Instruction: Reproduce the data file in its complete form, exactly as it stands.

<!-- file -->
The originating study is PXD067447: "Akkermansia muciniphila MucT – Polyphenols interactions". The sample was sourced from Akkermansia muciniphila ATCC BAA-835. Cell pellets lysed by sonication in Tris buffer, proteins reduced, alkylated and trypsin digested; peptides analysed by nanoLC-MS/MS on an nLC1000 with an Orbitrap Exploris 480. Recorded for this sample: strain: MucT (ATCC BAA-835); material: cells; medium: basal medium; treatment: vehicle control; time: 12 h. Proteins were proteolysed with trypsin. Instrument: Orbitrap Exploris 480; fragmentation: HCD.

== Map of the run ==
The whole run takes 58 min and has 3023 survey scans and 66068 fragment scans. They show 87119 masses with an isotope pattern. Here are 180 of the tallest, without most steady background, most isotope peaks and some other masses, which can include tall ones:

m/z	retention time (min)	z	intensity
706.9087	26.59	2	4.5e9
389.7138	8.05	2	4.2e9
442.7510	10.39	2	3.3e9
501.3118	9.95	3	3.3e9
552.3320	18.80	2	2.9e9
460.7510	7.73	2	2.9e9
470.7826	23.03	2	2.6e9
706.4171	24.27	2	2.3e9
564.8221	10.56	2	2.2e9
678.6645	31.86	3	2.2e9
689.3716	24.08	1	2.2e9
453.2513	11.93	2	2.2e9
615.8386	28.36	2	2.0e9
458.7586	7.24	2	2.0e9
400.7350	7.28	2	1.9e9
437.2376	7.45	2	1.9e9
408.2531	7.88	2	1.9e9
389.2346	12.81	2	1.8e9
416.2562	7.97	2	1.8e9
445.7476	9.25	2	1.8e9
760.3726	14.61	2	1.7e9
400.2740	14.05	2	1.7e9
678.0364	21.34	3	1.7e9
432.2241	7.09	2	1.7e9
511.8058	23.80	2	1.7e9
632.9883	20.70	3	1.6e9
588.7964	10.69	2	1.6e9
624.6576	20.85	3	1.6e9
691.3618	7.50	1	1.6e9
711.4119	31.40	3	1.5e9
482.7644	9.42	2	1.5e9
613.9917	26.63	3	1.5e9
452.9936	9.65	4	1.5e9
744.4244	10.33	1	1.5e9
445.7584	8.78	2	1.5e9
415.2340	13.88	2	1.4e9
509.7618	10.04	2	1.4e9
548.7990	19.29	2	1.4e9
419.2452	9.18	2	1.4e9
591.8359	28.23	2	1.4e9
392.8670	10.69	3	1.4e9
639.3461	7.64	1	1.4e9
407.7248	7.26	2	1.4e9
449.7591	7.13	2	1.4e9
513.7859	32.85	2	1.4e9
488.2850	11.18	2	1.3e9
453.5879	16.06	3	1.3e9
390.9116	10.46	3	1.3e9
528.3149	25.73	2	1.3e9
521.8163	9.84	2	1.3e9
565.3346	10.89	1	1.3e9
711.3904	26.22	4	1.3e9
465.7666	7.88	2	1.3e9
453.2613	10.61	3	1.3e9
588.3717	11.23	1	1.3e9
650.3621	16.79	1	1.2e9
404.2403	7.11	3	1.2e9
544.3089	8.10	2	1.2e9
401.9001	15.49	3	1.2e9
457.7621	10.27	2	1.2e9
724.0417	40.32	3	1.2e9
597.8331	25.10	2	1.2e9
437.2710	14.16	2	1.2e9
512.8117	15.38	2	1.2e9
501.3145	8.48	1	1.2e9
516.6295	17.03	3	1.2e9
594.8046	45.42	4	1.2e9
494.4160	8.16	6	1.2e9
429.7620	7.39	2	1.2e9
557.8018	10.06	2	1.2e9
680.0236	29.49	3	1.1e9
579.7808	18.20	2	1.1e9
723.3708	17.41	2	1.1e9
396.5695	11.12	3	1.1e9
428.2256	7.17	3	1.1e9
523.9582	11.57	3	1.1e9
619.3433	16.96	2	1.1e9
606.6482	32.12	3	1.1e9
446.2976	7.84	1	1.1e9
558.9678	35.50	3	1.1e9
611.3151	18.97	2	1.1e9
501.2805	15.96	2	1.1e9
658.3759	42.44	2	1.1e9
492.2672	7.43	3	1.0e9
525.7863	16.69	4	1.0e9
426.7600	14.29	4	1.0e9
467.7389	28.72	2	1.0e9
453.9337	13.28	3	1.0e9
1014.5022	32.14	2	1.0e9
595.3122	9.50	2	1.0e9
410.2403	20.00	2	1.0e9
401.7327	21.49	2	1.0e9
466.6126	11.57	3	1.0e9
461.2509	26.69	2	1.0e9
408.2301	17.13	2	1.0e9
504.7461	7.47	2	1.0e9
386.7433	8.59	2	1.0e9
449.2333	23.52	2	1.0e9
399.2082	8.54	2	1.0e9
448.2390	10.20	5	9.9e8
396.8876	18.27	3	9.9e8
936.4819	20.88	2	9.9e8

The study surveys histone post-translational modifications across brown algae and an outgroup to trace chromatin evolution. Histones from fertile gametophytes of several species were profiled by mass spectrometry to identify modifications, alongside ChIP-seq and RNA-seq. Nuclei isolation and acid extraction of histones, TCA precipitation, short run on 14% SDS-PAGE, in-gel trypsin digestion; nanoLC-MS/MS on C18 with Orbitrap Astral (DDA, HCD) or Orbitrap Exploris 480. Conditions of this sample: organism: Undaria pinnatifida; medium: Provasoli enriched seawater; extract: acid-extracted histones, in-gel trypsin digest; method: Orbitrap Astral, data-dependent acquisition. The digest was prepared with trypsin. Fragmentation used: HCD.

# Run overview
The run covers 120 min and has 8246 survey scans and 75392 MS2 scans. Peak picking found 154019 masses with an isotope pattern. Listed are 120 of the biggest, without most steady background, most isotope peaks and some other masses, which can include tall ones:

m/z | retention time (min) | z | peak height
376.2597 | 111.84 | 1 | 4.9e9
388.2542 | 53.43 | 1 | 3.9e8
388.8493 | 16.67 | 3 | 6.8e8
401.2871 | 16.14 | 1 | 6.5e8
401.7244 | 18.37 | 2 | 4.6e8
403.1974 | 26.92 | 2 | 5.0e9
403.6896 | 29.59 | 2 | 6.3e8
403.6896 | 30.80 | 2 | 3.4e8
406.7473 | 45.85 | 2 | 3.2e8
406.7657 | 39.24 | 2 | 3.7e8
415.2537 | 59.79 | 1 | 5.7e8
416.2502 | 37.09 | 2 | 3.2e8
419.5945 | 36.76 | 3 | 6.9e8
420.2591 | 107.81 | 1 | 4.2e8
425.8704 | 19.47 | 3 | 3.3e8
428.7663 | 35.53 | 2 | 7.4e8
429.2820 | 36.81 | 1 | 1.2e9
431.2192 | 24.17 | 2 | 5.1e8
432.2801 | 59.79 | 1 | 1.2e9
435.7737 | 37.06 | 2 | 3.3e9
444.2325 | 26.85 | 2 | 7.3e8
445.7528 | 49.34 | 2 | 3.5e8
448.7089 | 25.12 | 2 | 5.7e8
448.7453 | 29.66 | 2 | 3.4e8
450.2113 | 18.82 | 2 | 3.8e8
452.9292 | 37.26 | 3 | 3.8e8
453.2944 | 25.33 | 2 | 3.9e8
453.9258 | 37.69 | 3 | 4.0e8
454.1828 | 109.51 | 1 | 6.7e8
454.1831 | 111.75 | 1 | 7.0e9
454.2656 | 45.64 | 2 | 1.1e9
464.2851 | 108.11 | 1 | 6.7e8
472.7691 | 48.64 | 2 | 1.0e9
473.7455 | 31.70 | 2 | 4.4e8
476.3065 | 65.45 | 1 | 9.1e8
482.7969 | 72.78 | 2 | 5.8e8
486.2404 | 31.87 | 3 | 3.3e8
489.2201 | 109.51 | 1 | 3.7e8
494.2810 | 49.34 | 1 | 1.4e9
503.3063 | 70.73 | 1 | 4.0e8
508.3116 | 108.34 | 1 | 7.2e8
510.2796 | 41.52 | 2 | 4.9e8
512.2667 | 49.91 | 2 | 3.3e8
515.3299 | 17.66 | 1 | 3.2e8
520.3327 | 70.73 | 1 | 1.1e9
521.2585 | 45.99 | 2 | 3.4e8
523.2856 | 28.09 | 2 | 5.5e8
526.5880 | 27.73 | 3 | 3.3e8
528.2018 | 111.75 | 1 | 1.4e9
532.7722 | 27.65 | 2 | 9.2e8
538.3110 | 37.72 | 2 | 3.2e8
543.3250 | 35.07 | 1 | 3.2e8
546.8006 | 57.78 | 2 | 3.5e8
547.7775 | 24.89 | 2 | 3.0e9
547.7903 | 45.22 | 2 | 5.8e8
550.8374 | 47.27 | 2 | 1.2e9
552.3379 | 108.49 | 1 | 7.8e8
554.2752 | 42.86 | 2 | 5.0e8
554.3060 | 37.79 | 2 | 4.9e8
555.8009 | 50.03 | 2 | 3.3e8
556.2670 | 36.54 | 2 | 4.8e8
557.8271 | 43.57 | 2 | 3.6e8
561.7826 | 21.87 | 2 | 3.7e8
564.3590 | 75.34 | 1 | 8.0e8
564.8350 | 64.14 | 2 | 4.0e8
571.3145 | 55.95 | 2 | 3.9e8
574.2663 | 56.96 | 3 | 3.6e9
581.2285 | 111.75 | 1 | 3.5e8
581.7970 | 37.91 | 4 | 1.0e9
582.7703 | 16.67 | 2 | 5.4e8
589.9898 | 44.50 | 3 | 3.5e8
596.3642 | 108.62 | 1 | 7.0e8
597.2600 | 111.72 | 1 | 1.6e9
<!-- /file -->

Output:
The originating study is PXD067447: "Akkermansia muciniphila MucT – Polyphenols interactions". The sample was sourced from Akkermansia muciniphila ATCC BAA-835. Cell pellets lysed by sonication in Tris buffer, proteins reduced, alkylated and trypsin digested; peptides analysed by nanoLC-MS/MS on an nLC1000 with an Orbitrap Exploris 480. Recorded for this sample: strain: MucT (ATCC BAA-835); material: cells; medium: basal medium; treatment: vehicle control; time: 12 h. Proteins were proteolysed with trypsin. Instrument: Orbitrap Exploris 480; fragmentation: HCD.

== Map of the run ==
The whole run takes 58 min and has 3023 survey scans and 66068 fragment scans. They show 87119 masses with an isotope pattern. Here are 180 of the tallest, without most steady background, most isotope peaks and some other masses, which can include tall ones:

m/z	retention time (min)	z	intensity
706.9087	26.59	2	4.5e9
389.7138	8.05	2	4.2e9
442.7510	10.39	2	3.3e9
501.3118	9.95	3	3.3e9
552.3320	18.80	2	2.9e9
460.7510	7.73	2	2.9e9
470.7826	23.03	2	2.6e9
706.4171	24.27	2	2.3e9
564.8221	10.56	2	2.2e9
678.6645	31.86	3	2.2e9
689.3716	24.08	1	2.2e9
453.2513	11.93	2	2.2e9
615.8386	28.36	2	2.0e9
458.7586	7.24	2	2.0e9
400.7350	7.28	2	1.9e9
437.2376	7.45	2	1.9e9
408.2531	7.88	2	1.9e9
389.2346	12.81	2	1.8e9
416.2562	7.97	2	1.8e9
445.7476	9.25	2	1.8e9
760.3726	14.61	2	1.7e9
400.2740	14.05	2	1.7e9
678.0364	21.34	3	1.7e9
432.2241	7.09	2	1.7e9
511.8058	23.80	2	1.7e9
632.9883	20.70	3	1.6e9
588.7964	10.69	2	1.6e9
624.6576	20.85	3	1.6e9
691.3618	7.50	1	1.6e9
711.4119	31.40	3	1.5e9
482.7644	9.42	2	1.5e9
613.9917	26.63	3	1.5e9
452.9936	9.65	4	1.5e9
744.4244	10.33	1	1.5e9
445.7584	8.78	2	1.5e9
415.2340	13.88	2	1.4e9
509.7618	10.04	2	1.4e9
548.7990	19.29	2	1.4e9
419.2452	9.18	2	1.4e9
591.8359	28.23	2	1.4e9
392.8670	10.69	3	1.4e9
639.3461	7.64	1	1.4e9
407.7248	7.26	2	1.4e9
449.7591	7.13	2	1.4e9
513.7859	32.85	2	1.4e9
488.2850	11.18	2	1.3e9
453.5879	16.06	3	1.3e9
390.9116	10.46	3	1.3e9
528.3149	25.73	2	1.3e9
521.8163	9.84	2	1.3e9
565.3346	10.89	1	1.3e9
711.3904	26.22	4	1.3e9
465.7666	7.88	2	1.3e9
453.2613	10.61	3	1.3e9
588.3717	11.23	1	1.3e9
650.3621	16.79	1	1.2e9
404.2403	7.11	3	1.2e9
544.3089	8.10	2	1.2e9
401.9001	15.49	3	1.2e9
457.7621	10.27	2	1.2e9
724.0417	40.32	3	1.2e9
597.8331	25.10	2	1.2e9
437.2710	14.16	2	1.2e9
512.8117	15.38	2	1.2e9
501.3145	8.48	1	1.2e9
516.6295	17.03	3	1.2e9
594.8046	45.42	4	1.2e9
494.4160	8.16	6	1.2e9
429.7620	7.39	2	1.2e9
557.8018	10.06	2	1.2e9
680.0236	29.49	3	1.1e9
579.7808	18.20	2	1.1e9
723.3708	17.41	2	1.1e9
396.5695	11.12	3	1.1e9
428.2256	7.17	3	1.1e9
523.9582	11.57	3	1.1e9
619.3433	16.96	2	1.1e9
606.6482	32.12	3	1.1e9
446.2976	7.84	1	1.1e9
558.9678	35.50	3	1.1e9
611.3151	18.97	2	1.1e9
501.2805	15.96	2	1.1e9
658.3759	42.44	2	1.1e9
492.2672	7.43	3	1.0e9
525.7863	16.69	4	1.0e9
426.7600	14.29	4	1.0e9
467.7389	28.72	2	1.0e9
453.9337	13.28	3	1.0e9
1014.5022	32.14	2	1.0e9
595.3122	9.50	2	1.0e9
410.2403	20.00	2	1.0e9
401.7327	21.49	2	1.0e9
466.6126	11.57	3	1.0e9
461.2509	26.69	2	1.0e9
408.2301	17.13	2	1.0e9
504.7461	7.47	2	1.0e9
386.7433	8.59	2	1.0e9
449.2333	23.52	2	1.0e9
399.2082	8.54	2	1.0e9
448.2390	10.20	5	9.9e8
396.8876	18.27	3	9.9e8
936.4819	20.88	2	9.9e8

The study surveys histone post-translational modifications across brown algae and an outgroup to trace chromatin evolution. Histones from fertile gametophytes of several species were profiled by mass spectrometry to identify modifications, alongside ChIP-seq and RNA-seq. Nuclei isolation and acid extraction of histones, TCA precipitation, short run on 14% SDS-PAGE, in-gel trypsin digestion; nanoLC-MS/MS on C18 with Orbitrap Astral (DDA, HCD) or Orbitrap Exploris 480. Conditions of this sample: organism: Undaria pinnatifida; medium: Provasoli enriched seawater; extract: acid-extracted histones, in-gel trypsin digest; method: Orbitrap Astral, data-dependent acquisition. The digest was prepared with trypsin. Fragmentation used: HCD.

# Run overview
The run covers 120 min and has 8246 survey scans and 75392 MS2 scans. Peak picking found 154019 masses with an isotope pattern. Listed are 120 of the biggest, without most steady background, most isotope peaks and some other masses, which can include tall ones:

m/z | retention time (min) | z | peak height
376.2597 | 111.84 | 1 | 4.9e9
388.2542 | 53.43 | 1 | 3.9e8
388.8493 | 16.67 | 3 | 6.8e8
401.2871 | 16.14 | 1 | 6.5e8
401.7244 | 18.37 | 2 | 4.6e8
403.1974 | 26.92 | 2 | 5.0e9
403.6896 | 29.59 | 2 | 6.3e8
403.6896 | 30.80 | 2 | 3.4e8
406.7473 | 45.85 | 2 | 3.2e8
406.7657 | 39.24 | 2 | 3.7e8
415.2537 | 59.79 | 1 | 5.7e8
416.2502 | 37.09 | 2 | 3.2e8
419.5945 | 36.76 | 3 | 6.9e8
420.2591 | 107.81 | 1 | 4.2e8
425.8704 | 19.47 | 3 | 3.3e8
428.7663 | 35.53 | 2 | 7.4e8
429.2820 | 36.81 | 1 | 1.2e9
431.2192 | 24.17 | 2 | 5.1e8
432.2801 | 59.79 | 1 | 1.2e9
435.7737 | 37.06 | 2 | 3.3e9
444.2325 | 26.85 | 2 | 7.3e8
445.7528 | 49.34 | 2 | 3.5e8
448.7089 | 25.12 | 2 | 5.7e8
448.7453 | 29.66 | 2 | 3.4e8
450.2113 | 18.82 | 2 | 3.8e8
452.9292 | 37.26 | 3 | 3.8e8
453.2944 | 25.33 | 2 | 3.9e8
453.9258 | 37.69 | 3 | 4.0e8
454.1828 | 109.51 | 1 | 6.7e8
454.1831 | 111.75 | 1 | 7.0e9
454.2656 | 45.64 | 2 | 1.1e9
464.2851 | 108.11 | 1 | 6.7e8
472.7691 | 48.64 | 2 | 1.0e9
473.7455 | 31.70 | 2 | 4.4e8
476.3065 | 65.45 | 1 | 9.1e8
482.7969 | 72.78 | 2 | 5.8e8
486.2404 | 31.87 | 3 | 3.3e8
489.2201 | 109.51 | 1 | 3.7e8
494.2810 | 49.34 | 1 | 1.4e9
503.3063 | 70.73 | 1 | 4.0e8
508.3116 | 108.34 | 1 | 7.2e8
510.2796 | 41.52 | 2 | 4.9e8
512.2667 | 49.91 | 2 | 3.3e8
515.3299 | 17.66 | 1 | 3.2e8
520.3327 | 70.73 | 1 | 1.1e9
521.2585 | 45.99 | 2 | 3.4e8
523.2856 | 28.09 | 2 | 5.5e8
526.5880 | 27.73 | 3 | 3.3e8
528.2018 | 111.75 | 1 | 1.4e9
532.7722 | 27.65 | 2 | 9.2e8
538.3110 | 37.72 | 2 | 3.2e8
543.3250 | 35.07 | 1 | 3.2e8
546.8006 | 57.78 | 2 | 3.5e8
547.7775 | 24.89 | 2 | 3.0e9
547.7903 | 45.22 | 2 | 5.8e8
550.8374 | 47.27 | 2 | 1.2e9
552.3379 | 108.49 | 1 | 7.8e8
554.2752 | 42.86 | 2 | 5.0e8
554.3060 | 37.79 | 2 | 4.9e8
555.8009 | 50.03 | 2 | 3.3e8
556.2670 | 36.54 | 2 | 4.8e8
557.8271 | 43.57 | 2 | 3.6e8
561.7826 | 21.87 | 2 | 3.7e8
564.3590 | 75.34 | 1 | 8.0e8
564.8350 | 64.14 | 2 | 4.0e8
571.3145 | 55.95 | 2 | 3.9e8
574.2663 | 56.96 | 3 | 3.6e9
581.2285 | 111.75 | 1 | 3.5e8
581.7970 | 37.91 | 4 | 1.0e9
582.7703 | 16.67 | 2 | 5.4e8
589.9898 | 44.50 | 3 | 3.5e8
596.3642 | 108.62 | 1 | 7.0e8
597.2600 | 111.72 | 1 | 1.6e9